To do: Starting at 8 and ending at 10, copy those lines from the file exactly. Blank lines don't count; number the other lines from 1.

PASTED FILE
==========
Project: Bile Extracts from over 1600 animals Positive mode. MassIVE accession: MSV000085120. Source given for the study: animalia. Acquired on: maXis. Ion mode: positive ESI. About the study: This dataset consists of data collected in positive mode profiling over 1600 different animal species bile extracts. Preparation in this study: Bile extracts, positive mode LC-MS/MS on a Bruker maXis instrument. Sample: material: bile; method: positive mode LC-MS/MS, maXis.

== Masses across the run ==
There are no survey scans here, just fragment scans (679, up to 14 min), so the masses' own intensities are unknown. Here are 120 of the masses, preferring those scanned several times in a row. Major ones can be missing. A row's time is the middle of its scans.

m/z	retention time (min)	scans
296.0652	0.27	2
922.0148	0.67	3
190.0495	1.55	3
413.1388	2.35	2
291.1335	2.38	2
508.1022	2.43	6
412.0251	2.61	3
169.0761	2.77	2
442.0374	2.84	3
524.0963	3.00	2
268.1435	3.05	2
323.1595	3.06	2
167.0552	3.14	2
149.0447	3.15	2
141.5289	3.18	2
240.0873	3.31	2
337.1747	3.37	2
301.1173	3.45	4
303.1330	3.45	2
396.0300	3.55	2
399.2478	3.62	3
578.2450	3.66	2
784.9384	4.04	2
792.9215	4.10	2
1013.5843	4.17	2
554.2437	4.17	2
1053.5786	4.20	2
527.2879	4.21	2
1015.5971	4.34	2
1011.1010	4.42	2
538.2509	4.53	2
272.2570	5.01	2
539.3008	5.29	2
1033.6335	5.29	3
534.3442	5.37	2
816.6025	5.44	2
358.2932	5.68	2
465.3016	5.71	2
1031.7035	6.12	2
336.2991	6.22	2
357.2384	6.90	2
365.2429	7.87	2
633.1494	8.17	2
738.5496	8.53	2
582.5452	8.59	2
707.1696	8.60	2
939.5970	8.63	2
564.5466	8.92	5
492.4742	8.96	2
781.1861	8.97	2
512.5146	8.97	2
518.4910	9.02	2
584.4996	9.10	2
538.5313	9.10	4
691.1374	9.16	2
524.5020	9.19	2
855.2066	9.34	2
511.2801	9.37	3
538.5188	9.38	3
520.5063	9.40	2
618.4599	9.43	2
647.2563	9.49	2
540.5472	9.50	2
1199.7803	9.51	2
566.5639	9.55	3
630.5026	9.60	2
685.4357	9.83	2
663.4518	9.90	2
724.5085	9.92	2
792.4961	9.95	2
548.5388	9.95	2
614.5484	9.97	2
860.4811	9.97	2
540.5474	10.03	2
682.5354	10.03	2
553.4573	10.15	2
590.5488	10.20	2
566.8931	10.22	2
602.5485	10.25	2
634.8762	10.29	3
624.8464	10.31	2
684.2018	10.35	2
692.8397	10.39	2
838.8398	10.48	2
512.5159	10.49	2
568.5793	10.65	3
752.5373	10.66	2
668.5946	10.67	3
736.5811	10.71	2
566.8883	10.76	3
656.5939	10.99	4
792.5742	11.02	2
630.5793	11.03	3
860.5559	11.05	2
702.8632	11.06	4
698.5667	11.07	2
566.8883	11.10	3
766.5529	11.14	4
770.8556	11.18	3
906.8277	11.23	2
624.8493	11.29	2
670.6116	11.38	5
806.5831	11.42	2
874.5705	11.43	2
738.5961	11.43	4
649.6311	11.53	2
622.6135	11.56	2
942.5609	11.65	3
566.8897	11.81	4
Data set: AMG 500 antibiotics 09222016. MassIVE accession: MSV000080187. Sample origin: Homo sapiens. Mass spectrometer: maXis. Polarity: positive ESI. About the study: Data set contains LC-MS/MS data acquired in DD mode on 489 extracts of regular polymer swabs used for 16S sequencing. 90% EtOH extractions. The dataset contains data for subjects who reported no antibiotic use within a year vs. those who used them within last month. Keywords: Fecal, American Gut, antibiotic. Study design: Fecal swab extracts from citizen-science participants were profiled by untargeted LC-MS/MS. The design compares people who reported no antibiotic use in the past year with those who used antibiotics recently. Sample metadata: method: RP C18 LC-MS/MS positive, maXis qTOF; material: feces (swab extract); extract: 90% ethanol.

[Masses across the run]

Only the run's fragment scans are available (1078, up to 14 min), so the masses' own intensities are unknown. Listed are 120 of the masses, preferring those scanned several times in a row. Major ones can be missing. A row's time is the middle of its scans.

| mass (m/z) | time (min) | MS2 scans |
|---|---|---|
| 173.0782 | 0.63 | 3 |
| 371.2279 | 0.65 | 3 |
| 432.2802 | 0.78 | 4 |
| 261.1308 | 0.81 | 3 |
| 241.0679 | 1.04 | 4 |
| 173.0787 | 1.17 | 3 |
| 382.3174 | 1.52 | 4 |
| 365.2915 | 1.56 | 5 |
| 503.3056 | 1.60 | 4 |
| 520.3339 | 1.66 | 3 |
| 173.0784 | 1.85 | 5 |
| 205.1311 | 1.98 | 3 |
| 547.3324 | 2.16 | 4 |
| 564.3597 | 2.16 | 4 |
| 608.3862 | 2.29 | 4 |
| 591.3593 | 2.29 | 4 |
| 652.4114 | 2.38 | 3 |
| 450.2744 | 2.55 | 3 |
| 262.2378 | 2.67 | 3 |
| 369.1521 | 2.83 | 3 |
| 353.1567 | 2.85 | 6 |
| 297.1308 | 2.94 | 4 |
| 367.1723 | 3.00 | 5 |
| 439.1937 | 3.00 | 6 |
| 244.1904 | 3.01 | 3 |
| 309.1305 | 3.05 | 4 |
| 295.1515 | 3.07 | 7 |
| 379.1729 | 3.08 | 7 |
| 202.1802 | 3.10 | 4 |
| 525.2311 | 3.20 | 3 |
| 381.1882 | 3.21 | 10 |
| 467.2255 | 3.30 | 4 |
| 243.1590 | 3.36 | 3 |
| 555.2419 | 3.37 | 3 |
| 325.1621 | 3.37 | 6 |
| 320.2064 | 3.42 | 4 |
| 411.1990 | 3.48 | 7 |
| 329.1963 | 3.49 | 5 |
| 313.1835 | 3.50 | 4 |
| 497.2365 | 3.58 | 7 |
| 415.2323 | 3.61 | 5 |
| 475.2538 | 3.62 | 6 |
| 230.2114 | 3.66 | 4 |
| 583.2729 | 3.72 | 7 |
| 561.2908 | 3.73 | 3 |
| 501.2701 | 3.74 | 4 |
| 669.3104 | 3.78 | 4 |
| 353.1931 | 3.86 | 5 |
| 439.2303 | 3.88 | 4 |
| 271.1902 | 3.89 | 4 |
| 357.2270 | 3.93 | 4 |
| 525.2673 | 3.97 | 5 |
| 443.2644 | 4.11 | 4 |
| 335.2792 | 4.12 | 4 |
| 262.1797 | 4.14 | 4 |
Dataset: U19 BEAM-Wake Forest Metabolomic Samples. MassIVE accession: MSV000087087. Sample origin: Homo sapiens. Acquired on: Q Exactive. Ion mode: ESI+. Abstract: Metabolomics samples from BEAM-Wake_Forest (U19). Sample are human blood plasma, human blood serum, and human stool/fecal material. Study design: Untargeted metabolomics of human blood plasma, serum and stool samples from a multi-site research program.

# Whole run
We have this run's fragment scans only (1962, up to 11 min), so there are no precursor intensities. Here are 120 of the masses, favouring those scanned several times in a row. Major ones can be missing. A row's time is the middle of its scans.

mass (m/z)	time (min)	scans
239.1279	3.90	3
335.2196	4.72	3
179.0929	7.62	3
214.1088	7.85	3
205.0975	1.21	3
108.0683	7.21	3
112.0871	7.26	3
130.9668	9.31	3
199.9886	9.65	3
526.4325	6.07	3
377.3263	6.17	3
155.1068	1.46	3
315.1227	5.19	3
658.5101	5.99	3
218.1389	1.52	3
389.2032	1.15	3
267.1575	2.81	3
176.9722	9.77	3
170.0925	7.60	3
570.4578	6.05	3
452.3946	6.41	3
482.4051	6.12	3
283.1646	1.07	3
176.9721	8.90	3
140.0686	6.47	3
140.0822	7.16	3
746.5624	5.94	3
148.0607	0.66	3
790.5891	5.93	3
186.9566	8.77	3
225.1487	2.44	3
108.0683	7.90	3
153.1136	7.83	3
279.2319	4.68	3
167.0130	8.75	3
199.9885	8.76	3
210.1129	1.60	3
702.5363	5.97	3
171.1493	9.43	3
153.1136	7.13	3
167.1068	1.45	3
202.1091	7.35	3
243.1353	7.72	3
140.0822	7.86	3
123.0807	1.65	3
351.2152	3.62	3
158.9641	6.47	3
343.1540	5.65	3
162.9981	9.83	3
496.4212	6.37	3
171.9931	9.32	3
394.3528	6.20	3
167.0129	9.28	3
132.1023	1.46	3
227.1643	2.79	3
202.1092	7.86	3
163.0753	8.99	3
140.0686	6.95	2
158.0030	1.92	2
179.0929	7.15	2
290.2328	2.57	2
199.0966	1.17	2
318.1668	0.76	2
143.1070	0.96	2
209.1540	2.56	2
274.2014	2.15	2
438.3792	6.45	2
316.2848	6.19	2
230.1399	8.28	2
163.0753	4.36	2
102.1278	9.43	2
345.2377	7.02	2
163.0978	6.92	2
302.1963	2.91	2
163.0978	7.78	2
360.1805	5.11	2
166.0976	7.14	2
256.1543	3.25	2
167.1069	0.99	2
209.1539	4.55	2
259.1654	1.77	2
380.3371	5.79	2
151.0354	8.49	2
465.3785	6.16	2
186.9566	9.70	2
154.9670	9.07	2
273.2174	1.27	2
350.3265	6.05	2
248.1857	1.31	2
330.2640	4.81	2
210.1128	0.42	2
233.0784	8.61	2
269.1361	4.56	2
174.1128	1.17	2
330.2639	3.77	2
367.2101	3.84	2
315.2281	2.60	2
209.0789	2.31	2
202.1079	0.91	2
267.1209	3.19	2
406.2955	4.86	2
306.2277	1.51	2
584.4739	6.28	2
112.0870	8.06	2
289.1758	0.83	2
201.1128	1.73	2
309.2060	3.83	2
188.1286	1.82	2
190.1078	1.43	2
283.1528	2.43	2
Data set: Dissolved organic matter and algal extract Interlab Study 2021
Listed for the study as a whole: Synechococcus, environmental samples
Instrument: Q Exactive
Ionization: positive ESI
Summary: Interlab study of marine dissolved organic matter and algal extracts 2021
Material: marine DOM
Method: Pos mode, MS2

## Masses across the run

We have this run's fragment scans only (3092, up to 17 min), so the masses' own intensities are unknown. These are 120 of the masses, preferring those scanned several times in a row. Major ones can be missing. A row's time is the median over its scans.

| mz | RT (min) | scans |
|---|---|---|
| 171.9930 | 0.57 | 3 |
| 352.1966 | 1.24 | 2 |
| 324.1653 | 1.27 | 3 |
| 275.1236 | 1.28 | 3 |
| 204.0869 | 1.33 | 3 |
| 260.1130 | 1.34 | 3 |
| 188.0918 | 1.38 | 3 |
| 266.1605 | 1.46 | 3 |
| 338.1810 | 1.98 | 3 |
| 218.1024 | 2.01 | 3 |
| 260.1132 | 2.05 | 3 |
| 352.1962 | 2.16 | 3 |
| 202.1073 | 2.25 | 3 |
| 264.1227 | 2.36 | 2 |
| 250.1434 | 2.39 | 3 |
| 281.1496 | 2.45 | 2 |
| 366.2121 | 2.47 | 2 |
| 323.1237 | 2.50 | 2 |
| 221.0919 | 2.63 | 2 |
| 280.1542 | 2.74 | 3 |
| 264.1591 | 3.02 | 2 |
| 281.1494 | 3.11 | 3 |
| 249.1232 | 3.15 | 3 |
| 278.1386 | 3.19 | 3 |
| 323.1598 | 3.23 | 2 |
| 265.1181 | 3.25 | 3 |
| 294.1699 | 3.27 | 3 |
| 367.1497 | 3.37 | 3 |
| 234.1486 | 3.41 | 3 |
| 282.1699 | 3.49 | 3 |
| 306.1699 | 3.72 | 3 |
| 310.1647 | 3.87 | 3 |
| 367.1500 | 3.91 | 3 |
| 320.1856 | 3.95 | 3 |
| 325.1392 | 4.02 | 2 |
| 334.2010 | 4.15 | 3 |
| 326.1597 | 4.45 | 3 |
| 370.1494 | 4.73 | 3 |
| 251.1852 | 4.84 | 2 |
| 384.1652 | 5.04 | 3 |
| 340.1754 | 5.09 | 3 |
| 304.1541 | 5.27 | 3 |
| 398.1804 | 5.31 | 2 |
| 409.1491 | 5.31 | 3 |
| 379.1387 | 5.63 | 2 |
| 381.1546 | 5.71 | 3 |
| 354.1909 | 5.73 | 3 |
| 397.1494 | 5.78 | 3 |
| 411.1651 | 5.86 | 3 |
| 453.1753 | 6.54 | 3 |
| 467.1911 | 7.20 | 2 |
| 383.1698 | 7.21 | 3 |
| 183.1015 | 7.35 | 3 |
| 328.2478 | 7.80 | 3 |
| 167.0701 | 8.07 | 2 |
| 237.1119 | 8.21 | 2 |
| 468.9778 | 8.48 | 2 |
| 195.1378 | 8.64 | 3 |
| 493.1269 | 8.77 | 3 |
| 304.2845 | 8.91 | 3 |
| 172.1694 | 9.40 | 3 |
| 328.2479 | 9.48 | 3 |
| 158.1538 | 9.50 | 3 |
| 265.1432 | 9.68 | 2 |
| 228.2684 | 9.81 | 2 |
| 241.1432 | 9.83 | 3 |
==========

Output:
413.1388	2.35	2
291.1335	2.38	2
508.1022	2.43	6